12. 5 out of 5

    Pam

    There's a particular quote that I like while reading this book. Its on page 90. "Never forget the place you left, and when you return, tell stories of other lands." There's a particular quote that I like while reading this book. Its on page 90. "Never forget the place you left, and when you return, tell stories of other lands."

  13. 5 out of 5

    Cari

    Loud in the House of Myself didn't click with me, didn't ring quite true. There's a focus on shock value here; the book is basically a laundry list of the most awful scenes from her life. Normally I wouldn't fault Pershall for that, considering the genre and the mental health issues involved, but she uses the book like a spotlight on her very worst moments, illuminating them in a way that seems like she's perversely proud of them, and uses only a couple pages at the end to skim over the recovery Loud in the House of Myself didn't click with me, didn't ring quite true. There's a focus on shock value here; the book is basically a laundry list of the most awful scenes from her life. Normally I wouldn't fault Pershall for that, considering the genre and the mental health issues involved, but she uses the book like a spotlight on her very worst moments, illuminating them in a way that seems like she's perversely proud of them, and uses only a couple pages at the end to skim over the recovery process. And by "process" I mean she gives a basic outline of drug and DBT therapy but little on her experience going through it, aside from complaining about side effects. She states she's only been recovering for the last couple years, which makes me think she's not recovered much at all. She's stabilized, and there's a difference. (It's the same vibe I got from Hornbacher's Wasted, and the crash and burn her life took after that proved she wasn't recovered nearly enough at that time to be writing a book based on her experiences.) In short, I think the focus of the book was skewed toward shock value and that the author may not be recovered to the point of being ready to write this. I wish Pershall had waited a few more years before sitting down at the computer. She's a good writer, and I think Loud in the House of Myself would've strongly benefited from additional brewing time. Pershall wasn't ready, so the book wasn't ready.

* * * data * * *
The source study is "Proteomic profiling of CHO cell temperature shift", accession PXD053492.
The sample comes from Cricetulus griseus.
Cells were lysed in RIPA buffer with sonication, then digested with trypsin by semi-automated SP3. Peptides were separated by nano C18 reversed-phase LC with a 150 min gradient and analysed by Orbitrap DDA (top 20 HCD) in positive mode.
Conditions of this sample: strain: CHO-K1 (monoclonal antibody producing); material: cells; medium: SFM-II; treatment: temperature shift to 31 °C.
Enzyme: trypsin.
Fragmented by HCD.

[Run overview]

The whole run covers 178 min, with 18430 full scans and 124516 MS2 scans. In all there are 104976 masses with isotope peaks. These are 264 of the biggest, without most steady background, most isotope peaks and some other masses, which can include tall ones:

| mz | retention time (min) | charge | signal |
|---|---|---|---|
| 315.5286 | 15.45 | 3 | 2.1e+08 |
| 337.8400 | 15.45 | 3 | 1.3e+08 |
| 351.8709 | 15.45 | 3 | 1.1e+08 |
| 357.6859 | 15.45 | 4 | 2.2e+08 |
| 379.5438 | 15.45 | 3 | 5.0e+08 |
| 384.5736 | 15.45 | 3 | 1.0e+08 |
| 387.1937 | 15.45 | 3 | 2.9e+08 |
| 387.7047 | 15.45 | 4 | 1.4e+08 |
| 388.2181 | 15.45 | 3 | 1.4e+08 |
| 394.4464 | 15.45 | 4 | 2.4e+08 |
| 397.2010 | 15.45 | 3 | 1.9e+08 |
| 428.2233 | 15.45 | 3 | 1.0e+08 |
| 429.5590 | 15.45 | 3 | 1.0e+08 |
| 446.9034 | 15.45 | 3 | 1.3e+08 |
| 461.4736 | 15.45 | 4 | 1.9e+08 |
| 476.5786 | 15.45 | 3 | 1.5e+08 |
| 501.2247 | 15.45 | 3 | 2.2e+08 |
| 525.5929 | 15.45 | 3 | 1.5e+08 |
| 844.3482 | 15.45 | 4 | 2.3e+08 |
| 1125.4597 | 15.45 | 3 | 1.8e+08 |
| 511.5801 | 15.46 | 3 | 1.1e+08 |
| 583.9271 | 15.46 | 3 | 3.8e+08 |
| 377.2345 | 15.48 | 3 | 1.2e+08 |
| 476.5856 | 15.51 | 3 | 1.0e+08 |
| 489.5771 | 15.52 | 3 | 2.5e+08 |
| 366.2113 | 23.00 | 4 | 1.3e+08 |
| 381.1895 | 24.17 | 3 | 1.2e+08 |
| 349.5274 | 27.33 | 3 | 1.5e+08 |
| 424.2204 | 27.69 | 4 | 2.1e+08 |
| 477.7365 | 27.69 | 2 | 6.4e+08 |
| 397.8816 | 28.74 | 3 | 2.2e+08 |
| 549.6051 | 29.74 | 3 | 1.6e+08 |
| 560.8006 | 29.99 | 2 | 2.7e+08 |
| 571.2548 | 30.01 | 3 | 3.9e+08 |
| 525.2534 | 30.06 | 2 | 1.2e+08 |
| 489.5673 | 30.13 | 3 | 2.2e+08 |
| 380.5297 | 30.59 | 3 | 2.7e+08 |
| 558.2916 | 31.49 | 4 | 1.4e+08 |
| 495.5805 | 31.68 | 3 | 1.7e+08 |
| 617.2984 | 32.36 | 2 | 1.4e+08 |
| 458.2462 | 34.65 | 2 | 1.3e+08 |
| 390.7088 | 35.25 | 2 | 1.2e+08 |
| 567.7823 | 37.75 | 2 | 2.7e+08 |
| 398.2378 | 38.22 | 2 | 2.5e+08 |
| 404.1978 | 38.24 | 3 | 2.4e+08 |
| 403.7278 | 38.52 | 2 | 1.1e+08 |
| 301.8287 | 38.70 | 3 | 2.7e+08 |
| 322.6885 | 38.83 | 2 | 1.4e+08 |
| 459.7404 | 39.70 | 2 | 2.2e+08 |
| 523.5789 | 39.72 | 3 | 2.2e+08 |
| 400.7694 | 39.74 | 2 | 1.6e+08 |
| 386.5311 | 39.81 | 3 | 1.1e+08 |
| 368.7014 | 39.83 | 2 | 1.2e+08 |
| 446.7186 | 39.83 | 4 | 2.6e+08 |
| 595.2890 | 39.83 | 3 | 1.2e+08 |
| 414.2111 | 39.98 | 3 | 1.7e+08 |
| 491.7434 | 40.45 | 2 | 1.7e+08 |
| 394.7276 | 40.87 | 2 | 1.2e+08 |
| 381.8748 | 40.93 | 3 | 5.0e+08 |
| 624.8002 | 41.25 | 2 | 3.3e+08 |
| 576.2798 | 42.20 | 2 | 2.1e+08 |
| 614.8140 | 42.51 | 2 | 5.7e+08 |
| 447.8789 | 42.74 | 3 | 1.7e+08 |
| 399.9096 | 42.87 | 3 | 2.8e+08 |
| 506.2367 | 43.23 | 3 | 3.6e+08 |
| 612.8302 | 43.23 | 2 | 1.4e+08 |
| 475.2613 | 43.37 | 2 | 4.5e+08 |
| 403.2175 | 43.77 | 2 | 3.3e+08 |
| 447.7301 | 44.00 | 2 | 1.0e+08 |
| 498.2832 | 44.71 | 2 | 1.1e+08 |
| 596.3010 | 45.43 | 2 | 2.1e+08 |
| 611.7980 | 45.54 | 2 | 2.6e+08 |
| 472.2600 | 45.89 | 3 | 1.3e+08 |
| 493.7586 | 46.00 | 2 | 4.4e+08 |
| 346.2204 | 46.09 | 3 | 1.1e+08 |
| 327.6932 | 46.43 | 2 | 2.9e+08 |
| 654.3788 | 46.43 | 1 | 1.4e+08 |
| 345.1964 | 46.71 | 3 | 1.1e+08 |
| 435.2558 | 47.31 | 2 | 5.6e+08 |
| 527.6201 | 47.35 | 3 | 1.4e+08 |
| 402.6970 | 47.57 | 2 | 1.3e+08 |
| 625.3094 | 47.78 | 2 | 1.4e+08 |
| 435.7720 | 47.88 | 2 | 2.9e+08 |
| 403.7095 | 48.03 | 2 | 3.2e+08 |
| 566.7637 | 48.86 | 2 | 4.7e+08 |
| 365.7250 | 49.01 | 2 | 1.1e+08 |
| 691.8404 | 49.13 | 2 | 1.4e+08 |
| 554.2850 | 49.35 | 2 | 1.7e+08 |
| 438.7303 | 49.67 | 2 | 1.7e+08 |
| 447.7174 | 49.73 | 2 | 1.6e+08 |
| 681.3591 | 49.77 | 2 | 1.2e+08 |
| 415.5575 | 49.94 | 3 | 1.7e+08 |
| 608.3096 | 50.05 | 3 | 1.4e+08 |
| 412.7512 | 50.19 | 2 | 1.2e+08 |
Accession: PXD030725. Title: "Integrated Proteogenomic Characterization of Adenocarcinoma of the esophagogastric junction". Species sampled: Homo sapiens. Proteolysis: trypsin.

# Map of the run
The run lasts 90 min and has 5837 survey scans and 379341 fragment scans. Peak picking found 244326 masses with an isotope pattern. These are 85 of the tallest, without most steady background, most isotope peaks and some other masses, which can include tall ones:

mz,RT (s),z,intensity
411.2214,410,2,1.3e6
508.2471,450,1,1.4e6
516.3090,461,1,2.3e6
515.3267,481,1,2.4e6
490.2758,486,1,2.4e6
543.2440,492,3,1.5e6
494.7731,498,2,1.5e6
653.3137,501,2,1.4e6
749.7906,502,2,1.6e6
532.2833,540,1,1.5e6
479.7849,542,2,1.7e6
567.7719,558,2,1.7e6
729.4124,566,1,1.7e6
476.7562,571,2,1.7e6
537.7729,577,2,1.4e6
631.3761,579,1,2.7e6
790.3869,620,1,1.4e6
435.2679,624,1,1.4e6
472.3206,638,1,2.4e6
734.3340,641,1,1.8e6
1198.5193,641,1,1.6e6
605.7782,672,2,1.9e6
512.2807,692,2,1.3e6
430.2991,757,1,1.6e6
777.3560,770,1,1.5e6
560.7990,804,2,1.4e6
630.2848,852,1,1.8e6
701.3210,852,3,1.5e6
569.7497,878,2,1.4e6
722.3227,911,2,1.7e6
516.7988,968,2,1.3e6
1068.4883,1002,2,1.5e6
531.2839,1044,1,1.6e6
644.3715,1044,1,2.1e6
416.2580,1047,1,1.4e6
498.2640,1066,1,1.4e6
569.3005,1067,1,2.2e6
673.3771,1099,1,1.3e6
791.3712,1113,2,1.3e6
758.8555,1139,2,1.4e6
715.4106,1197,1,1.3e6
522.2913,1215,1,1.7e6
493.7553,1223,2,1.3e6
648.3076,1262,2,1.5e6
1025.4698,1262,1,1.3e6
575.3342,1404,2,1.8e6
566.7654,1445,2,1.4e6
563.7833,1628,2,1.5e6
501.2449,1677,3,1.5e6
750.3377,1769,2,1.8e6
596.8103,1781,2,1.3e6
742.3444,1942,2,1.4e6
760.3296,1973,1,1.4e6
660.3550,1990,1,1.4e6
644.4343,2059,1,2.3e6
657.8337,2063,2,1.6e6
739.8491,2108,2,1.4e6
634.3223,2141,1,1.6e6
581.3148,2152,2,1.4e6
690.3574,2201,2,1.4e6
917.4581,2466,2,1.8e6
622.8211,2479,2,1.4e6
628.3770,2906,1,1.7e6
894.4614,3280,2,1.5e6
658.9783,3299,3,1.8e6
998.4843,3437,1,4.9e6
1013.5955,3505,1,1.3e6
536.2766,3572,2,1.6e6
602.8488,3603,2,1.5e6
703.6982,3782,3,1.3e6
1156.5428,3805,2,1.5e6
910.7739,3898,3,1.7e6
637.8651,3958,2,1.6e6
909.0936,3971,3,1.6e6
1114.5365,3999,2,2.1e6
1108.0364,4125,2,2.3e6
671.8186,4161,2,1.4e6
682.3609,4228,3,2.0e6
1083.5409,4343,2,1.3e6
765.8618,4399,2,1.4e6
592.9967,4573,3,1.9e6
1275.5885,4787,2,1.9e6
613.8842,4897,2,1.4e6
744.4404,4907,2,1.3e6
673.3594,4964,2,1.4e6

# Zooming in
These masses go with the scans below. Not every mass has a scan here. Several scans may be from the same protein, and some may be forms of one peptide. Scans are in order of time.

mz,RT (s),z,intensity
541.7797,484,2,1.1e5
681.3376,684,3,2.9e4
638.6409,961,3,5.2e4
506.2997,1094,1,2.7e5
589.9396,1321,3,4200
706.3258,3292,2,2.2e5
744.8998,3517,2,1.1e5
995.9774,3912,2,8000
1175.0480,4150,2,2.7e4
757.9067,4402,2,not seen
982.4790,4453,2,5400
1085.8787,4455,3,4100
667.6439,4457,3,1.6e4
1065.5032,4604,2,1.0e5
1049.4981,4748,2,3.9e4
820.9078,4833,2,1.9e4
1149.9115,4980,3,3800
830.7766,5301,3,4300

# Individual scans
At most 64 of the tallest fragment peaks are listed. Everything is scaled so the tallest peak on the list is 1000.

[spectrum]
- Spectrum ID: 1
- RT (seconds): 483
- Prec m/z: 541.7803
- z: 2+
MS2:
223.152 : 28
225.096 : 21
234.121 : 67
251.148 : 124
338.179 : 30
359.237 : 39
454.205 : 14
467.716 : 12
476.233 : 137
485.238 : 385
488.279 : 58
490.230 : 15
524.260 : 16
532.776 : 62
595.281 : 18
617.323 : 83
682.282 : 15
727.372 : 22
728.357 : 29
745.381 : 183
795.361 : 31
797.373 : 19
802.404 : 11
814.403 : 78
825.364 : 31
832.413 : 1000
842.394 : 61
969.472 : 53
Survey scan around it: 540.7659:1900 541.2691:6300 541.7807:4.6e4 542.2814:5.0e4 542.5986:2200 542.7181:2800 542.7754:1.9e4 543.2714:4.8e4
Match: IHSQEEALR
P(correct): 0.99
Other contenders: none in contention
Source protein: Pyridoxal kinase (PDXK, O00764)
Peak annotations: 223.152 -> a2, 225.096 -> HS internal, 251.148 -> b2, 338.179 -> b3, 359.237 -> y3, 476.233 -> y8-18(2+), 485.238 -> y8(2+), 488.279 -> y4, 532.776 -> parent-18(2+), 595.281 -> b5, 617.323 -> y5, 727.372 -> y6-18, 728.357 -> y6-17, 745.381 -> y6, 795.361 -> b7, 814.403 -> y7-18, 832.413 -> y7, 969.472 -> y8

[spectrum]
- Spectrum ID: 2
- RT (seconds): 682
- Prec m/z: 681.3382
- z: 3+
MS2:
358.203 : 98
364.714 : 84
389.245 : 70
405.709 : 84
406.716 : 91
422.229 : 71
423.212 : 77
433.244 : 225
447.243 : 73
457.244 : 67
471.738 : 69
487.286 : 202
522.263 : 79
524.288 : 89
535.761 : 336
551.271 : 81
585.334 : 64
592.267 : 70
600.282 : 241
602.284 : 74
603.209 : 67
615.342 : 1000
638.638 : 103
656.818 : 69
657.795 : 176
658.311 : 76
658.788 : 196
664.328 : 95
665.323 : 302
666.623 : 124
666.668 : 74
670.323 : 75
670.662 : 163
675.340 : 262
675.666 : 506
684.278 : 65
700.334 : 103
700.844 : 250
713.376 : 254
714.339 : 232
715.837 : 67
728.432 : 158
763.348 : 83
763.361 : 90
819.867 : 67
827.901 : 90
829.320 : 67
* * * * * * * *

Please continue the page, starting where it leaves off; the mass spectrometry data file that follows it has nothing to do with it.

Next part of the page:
14. 4 out of 5

    Christina

    Loud in the House of Myself is an honest, riveting account of one young woman's spiral down into anorexia bulimia, with the later diagnosis of borderline personality disorder. Stacy Pershall details in an unsentimental, harrowing fashion how absolutely logical it was for her to engage in eating and purging rituals depending on the hour of the day and whether she could fit into a certain pair of forest green pants. Her salvation came with DBT or dialectical behavior therapy and body modification v Loud in the House of Myself is an honest, riveting account of one young woman's spiral down into anorexia bulimia, with the later diagnosis of borderline personality disorder. Stacy Pershall details in an unsentimental, harrowing fashion how absolutely logical it was for her to engage in eating and purging rituals depending on the hour of the day and whether she could fit into a certain pair of forest green pants. Her salvation came with DBT or dialectical behavior therapy and body modification via tattoos. The author photo belies that she ever lived in Prairie Grove, population 1,000 where she was subject to life as a fish out of water in the khaki-and-polo shirt teenage community. Stacy Pershall is now a belly dancer and artist living in New York City. I couldn't viscerally relate to her own brand of not fitting in as she labels herself a strange girl. Yet it was a good book to read to see another woman's perspective on what's normal, what's not. It might not be the kind of read a conservative person would champion. Yet it deserves a review. I checked it out of the library as I do for most of the books I read.

  15. 5 out of 5

    Allison